My county council, Hampshire, is currently consulting on “a range of options for managing an anticipated £98 million shortfall in the revenue budget by April 2017, due to on-going reductions in funding from central Government.”
I was looking forward to seeing some innovative examples of engaging with the public, and laying in front of them a major problem that affects us all – after all, a novel solution to the problem may actually reside amongst our collective wisdom. I was also interested because ‘public consultation’ as a topic has been on the public relations curriculum for some time, and I have long told students it is one of those subjects that industry is woefully bad at, so if they can crack it, not only can they do a lot of good, but there is a career to be made in it.
My heart sank when I saw what Hampshire had to offer. To begin with, I wouldn’t have known about it unless an angry person had flagged it up to me in a community Facebook forum. Secondly, it is a pretty innocuous link on its website – nothing more.
No imaginative thought processes. No interesting use of video or even Lego to engage the respondent, and encourage them to really think about their area, and their daily lives. There is a supporting information pack, but it is far too text heavy to engage with a mass audience. Outside of an election, this could be one of the main ways of reaching out and involving members of the public, so they understanding more about the challenges of public policy, and the local authority understands more about how it needs to meet their needs.
Instead, we have a bog standard survey. Very long. Very boring. Very loaded.
It starts off by asking me to name the five most important services I think it should continue to deliver. No chance for me to rank them all in order of importance – I could only pick five. Inevitably, the same five to eight will get selected by respondents, giving the council a mandate to chop other services, even if we all want the council to continue delivering them.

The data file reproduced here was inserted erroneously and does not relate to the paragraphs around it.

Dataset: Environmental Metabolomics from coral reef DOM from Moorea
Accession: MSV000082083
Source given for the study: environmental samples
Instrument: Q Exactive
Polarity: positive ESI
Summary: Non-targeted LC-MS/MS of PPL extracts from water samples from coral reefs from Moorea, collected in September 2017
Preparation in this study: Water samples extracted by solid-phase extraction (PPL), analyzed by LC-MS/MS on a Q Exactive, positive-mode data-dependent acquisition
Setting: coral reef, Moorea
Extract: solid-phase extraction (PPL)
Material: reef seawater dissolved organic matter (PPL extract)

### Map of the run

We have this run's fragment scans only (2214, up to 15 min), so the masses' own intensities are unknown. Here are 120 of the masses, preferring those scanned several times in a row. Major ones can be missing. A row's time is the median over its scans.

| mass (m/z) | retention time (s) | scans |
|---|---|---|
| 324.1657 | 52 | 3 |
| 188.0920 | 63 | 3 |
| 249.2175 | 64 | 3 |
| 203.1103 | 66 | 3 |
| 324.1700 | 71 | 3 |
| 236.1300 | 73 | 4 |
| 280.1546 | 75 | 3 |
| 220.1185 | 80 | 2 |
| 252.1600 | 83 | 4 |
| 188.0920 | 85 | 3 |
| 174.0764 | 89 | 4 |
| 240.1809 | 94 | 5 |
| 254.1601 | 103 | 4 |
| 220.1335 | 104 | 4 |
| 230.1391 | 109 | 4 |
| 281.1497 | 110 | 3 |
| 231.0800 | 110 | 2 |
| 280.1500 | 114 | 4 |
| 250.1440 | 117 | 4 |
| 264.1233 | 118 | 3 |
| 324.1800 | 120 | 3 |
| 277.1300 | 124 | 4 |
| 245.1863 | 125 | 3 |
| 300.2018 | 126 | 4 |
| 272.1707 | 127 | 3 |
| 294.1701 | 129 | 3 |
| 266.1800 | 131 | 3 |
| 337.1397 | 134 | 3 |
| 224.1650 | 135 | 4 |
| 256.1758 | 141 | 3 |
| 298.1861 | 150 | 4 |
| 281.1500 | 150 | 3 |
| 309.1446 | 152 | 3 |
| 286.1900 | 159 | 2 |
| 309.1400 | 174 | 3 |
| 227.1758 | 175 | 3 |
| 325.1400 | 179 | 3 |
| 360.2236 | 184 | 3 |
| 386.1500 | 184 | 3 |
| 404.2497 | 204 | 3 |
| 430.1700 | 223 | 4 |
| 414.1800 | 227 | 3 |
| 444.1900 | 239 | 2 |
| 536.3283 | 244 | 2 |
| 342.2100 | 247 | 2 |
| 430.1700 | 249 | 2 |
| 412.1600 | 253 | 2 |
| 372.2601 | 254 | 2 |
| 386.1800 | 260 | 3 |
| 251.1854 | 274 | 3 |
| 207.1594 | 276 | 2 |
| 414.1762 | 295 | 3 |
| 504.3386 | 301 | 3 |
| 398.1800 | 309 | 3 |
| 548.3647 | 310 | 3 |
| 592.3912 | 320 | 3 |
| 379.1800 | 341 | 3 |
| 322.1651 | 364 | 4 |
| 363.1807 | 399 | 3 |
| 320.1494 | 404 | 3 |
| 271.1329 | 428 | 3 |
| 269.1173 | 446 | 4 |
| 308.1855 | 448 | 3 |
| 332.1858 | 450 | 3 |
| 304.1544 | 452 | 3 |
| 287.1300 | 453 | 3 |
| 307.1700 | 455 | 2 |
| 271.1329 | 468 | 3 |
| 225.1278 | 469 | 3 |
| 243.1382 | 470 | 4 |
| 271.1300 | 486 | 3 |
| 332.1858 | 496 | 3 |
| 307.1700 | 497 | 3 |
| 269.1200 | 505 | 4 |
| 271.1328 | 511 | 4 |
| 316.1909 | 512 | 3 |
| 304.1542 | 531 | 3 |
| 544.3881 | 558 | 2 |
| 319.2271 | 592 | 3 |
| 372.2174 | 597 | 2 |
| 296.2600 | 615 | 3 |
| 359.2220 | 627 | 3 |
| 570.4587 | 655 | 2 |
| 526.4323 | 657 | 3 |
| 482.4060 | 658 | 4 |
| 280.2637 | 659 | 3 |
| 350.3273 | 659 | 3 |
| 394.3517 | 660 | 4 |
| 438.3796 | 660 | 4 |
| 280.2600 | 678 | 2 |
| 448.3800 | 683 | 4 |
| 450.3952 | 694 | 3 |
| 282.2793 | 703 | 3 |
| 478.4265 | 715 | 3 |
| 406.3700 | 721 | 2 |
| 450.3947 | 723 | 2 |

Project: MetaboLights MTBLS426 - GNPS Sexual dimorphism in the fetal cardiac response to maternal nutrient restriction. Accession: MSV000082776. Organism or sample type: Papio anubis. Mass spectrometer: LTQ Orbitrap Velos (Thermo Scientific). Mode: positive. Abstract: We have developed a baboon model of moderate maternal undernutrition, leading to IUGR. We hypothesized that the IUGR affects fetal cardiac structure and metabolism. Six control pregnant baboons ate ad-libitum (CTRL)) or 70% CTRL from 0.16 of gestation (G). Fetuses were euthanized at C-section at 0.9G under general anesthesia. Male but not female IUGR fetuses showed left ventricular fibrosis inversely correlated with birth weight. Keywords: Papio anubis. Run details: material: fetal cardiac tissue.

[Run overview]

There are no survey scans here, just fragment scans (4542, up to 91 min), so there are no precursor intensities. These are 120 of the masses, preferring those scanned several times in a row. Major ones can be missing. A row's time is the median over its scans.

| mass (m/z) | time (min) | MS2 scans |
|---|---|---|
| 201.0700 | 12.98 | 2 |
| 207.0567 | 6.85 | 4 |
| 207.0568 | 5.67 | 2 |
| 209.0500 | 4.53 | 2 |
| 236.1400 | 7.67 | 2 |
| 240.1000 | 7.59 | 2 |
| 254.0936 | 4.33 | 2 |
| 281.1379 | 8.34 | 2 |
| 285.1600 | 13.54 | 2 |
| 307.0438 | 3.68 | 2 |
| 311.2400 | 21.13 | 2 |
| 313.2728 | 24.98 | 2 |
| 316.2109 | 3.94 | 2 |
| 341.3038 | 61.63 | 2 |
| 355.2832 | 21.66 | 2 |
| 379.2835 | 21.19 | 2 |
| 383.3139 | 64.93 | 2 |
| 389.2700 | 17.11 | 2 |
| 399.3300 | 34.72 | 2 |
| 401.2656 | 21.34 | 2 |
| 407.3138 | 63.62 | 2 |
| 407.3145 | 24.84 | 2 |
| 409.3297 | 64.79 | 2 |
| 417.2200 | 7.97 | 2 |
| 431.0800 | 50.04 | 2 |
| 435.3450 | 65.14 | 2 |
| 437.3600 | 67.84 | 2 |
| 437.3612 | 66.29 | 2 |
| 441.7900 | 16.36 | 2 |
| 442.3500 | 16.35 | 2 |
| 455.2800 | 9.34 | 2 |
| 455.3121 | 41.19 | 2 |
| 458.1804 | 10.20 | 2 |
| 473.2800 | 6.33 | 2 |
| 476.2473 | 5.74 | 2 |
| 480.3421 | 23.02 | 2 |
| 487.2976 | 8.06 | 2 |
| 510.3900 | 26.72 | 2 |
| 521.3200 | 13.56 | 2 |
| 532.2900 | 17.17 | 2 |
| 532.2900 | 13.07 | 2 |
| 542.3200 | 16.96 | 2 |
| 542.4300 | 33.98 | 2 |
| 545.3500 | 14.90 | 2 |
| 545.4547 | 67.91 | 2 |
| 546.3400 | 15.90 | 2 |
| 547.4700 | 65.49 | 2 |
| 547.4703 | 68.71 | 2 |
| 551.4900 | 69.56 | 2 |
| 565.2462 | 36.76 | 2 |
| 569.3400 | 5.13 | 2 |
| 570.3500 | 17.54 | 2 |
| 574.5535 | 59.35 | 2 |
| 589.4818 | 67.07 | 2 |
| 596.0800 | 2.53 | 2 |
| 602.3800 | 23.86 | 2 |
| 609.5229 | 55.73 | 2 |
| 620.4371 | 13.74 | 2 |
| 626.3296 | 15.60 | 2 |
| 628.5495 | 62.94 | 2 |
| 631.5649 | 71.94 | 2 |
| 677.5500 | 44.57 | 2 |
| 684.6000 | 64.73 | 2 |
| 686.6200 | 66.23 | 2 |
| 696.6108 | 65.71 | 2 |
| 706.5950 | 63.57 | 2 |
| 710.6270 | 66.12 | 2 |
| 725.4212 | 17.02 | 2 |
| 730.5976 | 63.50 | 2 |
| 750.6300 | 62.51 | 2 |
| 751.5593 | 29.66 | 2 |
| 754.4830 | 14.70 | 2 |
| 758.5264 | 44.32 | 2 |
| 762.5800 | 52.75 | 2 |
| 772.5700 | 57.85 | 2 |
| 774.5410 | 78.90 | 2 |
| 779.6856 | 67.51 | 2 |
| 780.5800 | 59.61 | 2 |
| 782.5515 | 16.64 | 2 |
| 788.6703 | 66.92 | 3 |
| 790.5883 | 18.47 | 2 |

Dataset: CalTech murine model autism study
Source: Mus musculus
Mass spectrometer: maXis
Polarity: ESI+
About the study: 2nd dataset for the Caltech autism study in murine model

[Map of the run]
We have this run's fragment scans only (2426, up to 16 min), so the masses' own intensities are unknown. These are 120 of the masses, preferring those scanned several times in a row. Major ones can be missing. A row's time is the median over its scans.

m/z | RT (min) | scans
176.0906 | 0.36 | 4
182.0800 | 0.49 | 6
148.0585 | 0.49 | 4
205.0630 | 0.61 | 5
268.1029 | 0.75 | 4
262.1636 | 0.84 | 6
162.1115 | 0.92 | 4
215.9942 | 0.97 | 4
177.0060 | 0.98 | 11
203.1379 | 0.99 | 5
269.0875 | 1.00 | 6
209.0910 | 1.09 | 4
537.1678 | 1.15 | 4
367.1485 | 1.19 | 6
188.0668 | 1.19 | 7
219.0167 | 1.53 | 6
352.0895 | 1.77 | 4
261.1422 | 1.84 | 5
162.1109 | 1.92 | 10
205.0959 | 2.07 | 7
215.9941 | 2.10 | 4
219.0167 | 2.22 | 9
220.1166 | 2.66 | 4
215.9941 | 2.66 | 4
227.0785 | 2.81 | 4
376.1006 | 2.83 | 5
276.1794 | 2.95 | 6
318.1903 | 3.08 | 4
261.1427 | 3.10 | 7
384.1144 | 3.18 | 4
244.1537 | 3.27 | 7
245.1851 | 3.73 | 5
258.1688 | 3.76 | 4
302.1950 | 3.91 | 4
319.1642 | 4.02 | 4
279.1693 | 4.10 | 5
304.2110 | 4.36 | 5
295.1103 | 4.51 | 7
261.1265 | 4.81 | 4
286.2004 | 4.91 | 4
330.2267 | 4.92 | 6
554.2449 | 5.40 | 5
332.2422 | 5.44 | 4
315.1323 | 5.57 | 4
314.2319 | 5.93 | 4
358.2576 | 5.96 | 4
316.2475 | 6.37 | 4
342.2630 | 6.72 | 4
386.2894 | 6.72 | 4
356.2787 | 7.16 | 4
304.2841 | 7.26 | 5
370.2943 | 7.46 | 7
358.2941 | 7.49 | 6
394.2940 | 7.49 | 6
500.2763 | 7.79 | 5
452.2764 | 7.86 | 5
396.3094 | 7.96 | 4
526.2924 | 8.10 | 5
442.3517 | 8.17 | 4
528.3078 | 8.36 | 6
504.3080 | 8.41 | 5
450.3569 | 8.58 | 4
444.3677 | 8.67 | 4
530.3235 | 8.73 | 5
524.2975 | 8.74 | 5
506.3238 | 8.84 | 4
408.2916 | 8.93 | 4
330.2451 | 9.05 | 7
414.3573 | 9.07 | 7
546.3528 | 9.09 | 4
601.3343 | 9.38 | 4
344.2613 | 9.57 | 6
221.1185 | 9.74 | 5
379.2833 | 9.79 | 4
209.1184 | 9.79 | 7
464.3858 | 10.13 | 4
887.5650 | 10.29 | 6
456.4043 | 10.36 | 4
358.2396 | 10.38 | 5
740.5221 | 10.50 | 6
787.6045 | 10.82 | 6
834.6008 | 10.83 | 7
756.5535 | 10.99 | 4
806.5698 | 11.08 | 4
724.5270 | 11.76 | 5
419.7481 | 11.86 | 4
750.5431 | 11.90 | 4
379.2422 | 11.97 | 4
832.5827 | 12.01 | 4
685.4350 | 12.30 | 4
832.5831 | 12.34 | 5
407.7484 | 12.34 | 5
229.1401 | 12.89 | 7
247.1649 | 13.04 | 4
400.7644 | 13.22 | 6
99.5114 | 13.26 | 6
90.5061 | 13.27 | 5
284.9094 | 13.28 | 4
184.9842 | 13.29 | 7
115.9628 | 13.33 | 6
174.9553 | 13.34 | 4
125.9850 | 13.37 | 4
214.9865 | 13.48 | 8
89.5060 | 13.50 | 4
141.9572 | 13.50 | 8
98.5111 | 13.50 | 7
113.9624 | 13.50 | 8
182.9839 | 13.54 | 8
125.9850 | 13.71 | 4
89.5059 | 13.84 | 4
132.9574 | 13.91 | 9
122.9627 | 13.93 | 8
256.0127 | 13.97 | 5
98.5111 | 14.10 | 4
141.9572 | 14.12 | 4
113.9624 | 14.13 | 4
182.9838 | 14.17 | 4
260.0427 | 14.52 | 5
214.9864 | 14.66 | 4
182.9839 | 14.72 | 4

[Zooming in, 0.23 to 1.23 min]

It also asks which services our household have used in the last 12 months. But what asking that question about our lifetime? Doesn’t our use of services have a changing pattern over our lifetime – some get used at different times? And why restrict it to our household? Shouldn’t it also refer to our families, which may be extended?
The survey does usefully lay out the options about options for efficiencies in council spending, use of reserves, and a variety of options for increases in the level of council tax. However, once these questions are posed, the overwhelming bulk of the survey is then about priorities for cuts and efficiencies in council spending – making the assumption that this is the priority of the electorate. It also fails to give the respondents the option to write-in their own suggestions at this stage in specific areas. Respondents have to to rank each suggestion from the Council in each area of council services – implying that we agree with ALL of them, even though we may passionately disagree with one or all of them.
So, having taught public consultation at undergraduate level for the last nine or so years, I would quite clearly have been using this as an example of a flawed consultation, if I was still looking for case studies in my teaching. There are plenty of published guidelines for what makes for effective consultation, and plenty of common-sense about transparency, conversation, participation and engagement. Instead, having just retired through ill-health due to my neurological condition, I am just another punter, whose local authority is going through the motions of preparing the ground for yet more cuts in public spending, which in the last year hit me in the shape of cuts to local bus services. I wasn’t prepared for how shocking the level of public transport provision had become in rural areas compared to what it was when I was a child – and what it was from where I had been living in London until last year. The council say less people are using it, but when you cut it to such woeful levels, it is no surprise that such few people use it. And now it is going to happen all over again with another area of council services. Or will it?
Of course the council will say that it has left ‘open boxes’ at the end, but at the end of this long survey, any respondent will have been beaten into submission, and their responses pre-framed. What a missed opportunity for genuine engagement – and another opportunity for public relations to get a bad reputation. There could have been much better use of supporting video and audio. Much better use of supporting community events, and face-to-face meetings. Much better use of social media.
If you do live in Hampshire, it is too important to let yourself be sent to sleep by the whole thing. Responses will be accepted until midnight on the 6th July, and as well as taking part online on the council website, paper copies are available at local libraries. Do take part (and I hope you encourage the council to go for options that will allow them to resist austerity, and invest in the common good).